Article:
Keys in designing quant strategies

September 4, 2018 08:09 AM

To keep our portfolio market neutral, we can include short signals for stocks likely to get delisted. We could short these stocks at market close each time the S&P updates its list. We can build an algorithm that maintains a list of the 10 to 25 stocks with the highest market cap outside of the S&P 500, along with a list of the 10 to 25 stocks with the lowest market cap within the index.

When the model is created, we decide how to allocate our capital in the safest, most efficient and productive way possible. This is the role of portfolio construction. Portfolio construction models decide how many shares of each asset to purchase, allocating our available margin. In our case, we might have 20 candidates that would be listed; allowing us to allocate 5% of the portfolio in each, or 2.5% with an equivalent short. Sometimes there are risk controls baked into portfolio construction code that would adjust this target to be in balance with an overall portfolio, or weighted based on the likelihood of inclusion.

At this point, the algorithm knows which shares to purchase and how many shares it would like to purchase. We send the decision to the execution model. This code decides the right order types and times to send the order. Often in brokerages they have premade execution algorithms you can use without any effort. For large hedge funds, they often break up their trades into thousands of smaller trades to hide the strategy. For the purposes of this algorithm, a simple market-on-close should be sufficient.

Once the trade is placed, the algorithm should employ risk management code to keep an eye on volatility, or purchase options to hedge exposure when risk exceeds our comfort level. This is called the risk management model.

During this process, algorithms are backtested — simulated over historical data to see how they would have performed. There are many backtesting engines to help with this process. Of course, we would be using past data in terms of the index components.

Once a strategy has been identified, it is necessary to obtain the historical data through which to carry out testing and optimization. There are a significant number of data vendors across all asset classes. Their costs generally scale with the quality, depth, and timeliness of the data. The traditional starting point for beginning quant traders (at least at the retail level) is to use the free dataset from Yahoo! Finance.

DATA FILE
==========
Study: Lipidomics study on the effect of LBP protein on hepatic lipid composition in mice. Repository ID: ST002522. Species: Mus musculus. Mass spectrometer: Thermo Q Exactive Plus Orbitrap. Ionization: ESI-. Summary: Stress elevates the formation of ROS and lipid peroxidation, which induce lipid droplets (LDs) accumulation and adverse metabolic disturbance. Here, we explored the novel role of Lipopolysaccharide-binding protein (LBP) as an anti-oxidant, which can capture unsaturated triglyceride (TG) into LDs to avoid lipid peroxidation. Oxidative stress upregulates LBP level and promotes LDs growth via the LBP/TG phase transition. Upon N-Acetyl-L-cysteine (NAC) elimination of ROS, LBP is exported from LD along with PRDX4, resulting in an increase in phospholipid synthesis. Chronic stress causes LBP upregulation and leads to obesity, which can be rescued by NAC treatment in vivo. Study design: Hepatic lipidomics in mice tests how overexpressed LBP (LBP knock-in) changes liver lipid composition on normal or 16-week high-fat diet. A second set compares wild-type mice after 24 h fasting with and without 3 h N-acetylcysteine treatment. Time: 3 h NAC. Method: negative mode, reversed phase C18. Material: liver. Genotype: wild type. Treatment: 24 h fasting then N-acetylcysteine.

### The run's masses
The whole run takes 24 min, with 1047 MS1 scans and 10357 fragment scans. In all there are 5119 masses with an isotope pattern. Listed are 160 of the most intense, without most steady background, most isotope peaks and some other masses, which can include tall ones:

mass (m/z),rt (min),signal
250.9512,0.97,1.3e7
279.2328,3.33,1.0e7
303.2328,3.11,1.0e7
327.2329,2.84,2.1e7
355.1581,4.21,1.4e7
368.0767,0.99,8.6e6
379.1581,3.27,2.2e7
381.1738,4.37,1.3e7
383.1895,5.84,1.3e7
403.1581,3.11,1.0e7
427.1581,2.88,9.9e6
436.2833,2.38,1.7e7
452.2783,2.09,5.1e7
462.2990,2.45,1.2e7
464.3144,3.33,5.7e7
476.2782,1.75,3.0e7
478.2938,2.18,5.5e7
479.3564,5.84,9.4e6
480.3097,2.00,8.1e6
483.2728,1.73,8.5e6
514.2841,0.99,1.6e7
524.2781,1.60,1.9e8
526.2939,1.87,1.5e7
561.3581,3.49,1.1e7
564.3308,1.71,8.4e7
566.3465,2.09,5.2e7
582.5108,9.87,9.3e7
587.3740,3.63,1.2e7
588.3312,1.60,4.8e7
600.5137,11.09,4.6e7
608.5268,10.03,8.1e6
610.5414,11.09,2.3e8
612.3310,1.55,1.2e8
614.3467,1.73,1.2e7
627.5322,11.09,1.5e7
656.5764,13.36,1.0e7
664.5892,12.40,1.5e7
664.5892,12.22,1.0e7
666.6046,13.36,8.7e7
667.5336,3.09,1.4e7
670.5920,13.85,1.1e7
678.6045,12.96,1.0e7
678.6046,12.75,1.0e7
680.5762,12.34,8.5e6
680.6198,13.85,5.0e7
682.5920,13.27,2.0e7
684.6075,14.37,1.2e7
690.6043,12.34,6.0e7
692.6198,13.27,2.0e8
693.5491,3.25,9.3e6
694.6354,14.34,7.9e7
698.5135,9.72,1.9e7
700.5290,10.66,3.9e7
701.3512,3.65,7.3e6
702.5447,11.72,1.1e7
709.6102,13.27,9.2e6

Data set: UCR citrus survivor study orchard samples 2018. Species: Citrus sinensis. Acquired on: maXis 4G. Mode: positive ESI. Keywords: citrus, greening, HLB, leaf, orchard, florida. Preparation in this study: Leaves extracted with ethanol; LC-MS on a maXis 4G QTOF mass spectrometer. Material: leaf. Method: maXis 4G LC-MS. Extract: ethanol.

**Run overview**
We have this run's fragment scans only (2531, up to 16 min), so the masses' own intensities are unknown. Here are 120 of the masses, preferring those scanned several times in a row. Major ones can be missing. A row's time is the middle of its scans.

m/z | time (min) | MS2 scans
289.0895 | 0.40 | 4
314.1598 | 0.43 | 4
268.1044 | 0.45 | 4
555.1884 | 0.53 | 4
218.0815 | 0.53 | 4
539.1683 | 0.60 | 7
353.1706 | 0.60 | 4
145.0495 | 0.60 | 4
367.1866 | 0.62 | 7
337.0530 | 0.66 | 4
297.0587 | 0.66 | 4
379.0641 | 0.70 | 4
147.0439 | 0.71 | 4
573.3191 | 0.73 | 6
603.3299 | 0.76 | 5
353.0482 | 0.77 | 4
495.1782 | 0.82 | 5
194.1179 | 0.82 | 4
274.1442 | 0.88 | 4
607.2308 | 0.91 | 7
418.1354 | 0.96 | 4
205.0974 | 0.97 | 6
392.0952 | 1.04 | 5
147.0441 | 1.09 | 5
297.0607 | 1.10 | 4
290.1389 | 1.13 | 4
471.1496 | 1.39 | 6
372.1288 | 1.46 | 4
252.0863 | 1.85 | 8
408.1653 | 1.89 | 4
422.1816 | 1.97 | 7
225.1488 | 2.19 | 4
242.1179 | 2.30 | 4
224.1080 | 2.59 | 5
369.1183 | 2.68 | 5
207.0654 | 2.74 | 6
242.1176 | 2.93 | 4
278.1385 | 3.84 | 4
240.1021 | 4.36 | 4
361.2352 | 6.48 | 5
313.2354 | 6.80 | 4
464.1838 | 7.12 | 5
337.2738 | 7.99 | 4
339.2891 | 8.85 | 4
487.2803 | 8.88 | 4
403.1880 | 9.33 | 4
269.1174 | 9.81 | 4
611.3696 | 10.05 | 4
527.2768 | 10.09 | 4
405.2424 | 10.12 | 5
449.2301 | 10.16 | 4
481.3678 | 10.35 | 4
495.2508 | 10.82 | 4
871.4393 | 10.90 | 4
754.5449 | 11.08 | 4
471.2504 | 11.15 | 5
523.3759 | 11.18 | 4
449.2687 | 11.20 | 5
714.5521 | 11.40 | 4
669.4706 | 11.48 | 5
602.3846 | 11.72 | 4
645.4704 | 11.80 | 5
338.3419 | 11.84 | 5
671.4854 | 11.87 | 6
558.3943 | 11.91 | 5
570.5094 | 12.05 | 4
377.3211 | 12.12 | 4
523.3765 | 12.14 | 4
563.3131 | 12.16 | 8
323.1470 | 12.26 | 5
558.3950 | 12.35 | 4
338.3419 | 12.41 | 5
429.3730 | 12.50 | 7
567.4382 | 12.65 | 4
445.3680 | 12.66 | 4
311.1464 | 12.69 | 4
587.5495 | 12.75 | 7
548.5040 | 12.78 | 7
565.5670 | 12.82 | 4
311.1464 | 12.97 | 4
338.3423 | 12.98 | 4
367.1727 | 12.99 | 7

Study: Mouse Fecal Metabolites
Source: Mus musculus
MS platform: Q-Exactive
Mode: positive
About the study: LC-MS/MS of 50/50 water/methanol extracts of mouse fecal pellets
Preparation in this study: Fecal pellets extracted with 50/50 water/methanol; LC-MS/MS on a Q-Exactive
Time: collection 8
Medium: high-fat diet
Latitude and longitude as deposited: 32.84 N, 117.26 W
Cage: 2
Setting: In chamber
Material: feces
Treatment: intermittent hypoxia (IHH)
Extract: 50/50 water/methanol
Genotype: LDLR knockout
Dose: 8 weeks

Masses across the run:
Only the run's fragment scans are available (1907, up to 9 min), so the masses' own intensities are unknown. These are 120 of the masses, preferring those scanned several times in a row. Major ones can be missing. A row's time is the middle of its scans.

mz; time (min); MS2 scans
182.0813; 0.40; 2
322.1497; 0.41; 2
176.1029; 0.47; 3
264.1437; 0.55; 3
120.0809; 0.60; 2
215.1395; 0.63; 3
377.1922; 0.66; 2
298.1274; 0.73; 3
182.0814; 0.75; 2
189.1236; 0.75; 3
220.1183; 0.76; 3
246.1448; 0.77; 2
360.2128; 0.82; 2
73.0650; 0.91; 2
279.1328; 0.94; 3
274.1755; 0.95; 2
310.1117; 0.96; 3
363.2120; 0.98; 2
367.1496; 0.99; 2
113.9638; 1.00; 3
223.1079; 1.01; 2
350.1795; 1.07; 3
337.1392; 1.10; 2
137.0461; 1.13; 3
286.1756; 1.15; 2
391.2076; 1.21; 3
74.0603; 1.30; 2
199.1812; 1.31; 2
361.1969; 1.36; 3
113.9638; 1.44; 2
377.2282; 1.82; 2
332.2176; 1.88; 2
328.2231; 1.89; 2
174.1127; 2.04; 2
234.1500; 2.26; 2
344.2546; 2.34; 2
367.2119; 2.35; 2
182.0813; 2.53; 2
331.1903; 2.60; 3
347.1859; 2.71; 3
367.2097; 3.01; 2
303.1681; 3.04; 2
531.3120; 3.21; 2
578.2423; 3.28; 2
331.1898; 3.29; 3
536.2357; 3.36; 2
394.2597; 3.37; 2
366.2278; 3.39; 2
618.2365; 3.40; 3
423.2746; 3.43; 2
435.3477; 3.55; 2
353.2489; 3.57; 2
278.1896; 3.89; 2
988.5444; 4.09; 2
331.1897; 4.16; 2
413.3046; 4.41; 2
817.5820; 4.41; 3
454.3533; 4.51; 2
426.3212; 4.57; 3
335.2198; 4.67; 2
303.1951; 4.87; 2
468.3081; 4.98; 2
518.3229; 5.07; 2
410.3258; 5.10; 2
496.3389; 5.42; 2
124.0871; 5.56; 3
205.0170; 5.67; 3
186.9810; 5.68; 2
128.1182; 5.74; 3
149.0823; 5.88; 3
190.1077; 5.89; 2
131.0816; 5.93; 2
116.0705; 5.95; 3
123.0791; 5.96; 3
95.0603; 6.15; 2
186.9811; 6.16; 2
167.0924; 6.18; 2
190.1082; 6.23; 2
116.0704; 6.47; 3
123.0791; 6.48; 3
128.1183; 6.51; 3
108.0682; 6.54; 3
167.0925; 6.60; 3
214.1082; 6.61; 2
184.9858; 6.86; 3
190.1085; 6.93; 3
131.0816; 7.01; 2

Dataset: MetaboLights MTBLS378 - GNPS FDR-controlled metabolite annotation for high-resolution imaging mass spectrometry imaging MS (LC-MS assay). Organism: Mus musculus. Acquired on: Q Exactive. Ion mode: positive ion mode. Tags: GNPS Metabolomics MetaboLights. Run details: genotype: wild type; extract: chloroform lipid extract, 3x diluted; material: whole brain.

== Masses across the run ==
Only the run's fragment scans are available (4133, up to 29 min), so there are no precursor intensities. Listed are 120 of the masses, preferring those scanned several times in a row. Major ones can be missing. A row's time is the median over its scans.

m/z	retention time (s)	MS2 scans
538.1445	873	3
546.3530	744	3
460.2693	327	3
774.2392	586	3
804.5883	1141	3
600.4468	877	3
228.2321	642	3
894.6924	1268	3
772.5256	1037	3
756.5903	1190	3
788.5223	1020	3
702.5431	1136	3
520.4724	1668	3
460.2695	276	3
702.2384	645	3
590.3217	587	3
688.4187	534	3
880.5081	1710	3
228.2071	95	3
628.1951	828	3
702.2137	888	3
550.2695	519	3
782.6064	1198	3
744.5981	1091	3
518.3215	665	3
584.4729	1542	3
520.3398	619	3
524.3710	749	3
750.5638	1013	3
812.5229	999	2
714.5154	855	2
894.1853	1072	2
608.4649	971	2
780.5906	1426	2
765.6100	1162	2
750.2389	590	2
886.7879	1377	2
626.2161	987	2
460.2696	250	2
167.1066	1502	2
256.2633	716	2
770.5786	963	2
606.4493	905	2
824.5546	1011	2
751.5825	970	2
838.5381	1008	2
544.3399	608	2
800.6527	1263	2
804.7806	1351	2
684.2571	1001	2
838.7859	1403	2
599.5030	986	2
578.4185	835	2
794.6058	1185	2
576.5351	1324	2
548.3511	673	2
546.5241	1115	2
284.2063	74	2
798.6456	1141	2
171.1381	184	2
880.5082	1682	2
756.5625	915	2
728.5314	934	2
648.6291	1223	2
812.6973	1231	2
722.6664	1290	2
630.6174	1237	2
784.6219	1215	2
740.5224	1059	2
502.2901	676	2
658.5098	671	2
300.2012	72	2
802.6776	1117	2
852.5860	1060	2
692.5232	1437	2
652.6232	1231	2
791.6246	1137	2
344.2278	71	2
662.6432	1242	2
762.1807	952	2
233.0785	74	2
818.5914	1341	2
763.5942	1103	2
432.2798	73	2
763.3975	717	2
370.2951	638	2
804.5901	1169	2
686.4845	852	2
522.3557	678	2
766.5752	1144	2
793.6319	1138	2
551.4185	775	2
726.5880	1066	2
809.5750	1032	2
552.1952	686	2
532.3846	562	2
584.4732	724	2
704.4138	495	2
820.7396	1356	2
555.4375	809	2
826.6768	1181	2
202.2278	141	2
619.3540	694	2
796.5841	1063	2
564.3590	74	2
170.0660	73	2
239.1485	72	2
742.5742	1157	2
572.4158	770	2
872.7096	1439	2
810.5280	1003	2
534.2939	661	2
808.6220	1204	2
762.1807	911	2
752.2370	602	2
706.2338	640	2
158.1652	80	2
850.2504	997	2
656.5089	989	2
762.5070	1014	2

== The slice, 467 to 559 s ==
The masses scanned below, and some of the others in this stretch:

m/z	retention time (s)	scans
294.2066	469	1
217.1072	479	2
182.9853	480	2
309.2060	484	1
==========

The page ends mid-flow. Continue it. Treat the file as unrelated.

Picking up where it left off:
Several firms provide free algorithm backtesting tools and financial data so engineers can design algorithmic trading strategies. Traders can build algorithms in a browser IDE, use template strategies and free data and design and test their own strategy.

Who is the ideal user?

Algorithmic trading isn’t easy and there are many ways for novices to expose themselves to danger without realizing the risk. When backtesting a system, one must be able to quantify how well it is performing. The industry standard metrics for quantitative strategies are the maximum drawdown and the Sharpe ratio. The maximum drawdown characterizes the largest peak-to-trough drop in the account equity curve over a particular time period. This is most often quoted as a percentage. It is always good to remember the adage that your worst drawdown is always ahead of you, so this number should include some breathing room and not be assumed to be your worst-case scenario.

A historical backtest will show the past maximum drawdown, which is a good guide for the future drawdown performance of the strategy. The second measurement is the Sharpe ratio, which is heuristically defined as the average of the excess returns divided by the standard deviation of those excess returns. Here, excess returns refer to the return of the strategy above a predetermined benchmark, such as the S&P 500 or a three-month Treasury bill. Note that annualized return is not a measure usually utilized, as it does not take into account the volatility of the strategy.

Once a strategy has been backtested and is deemed to be free of biases (in as much as that is possible) with a good Sharpe and manageable drawdowns, it is time to build an execution system.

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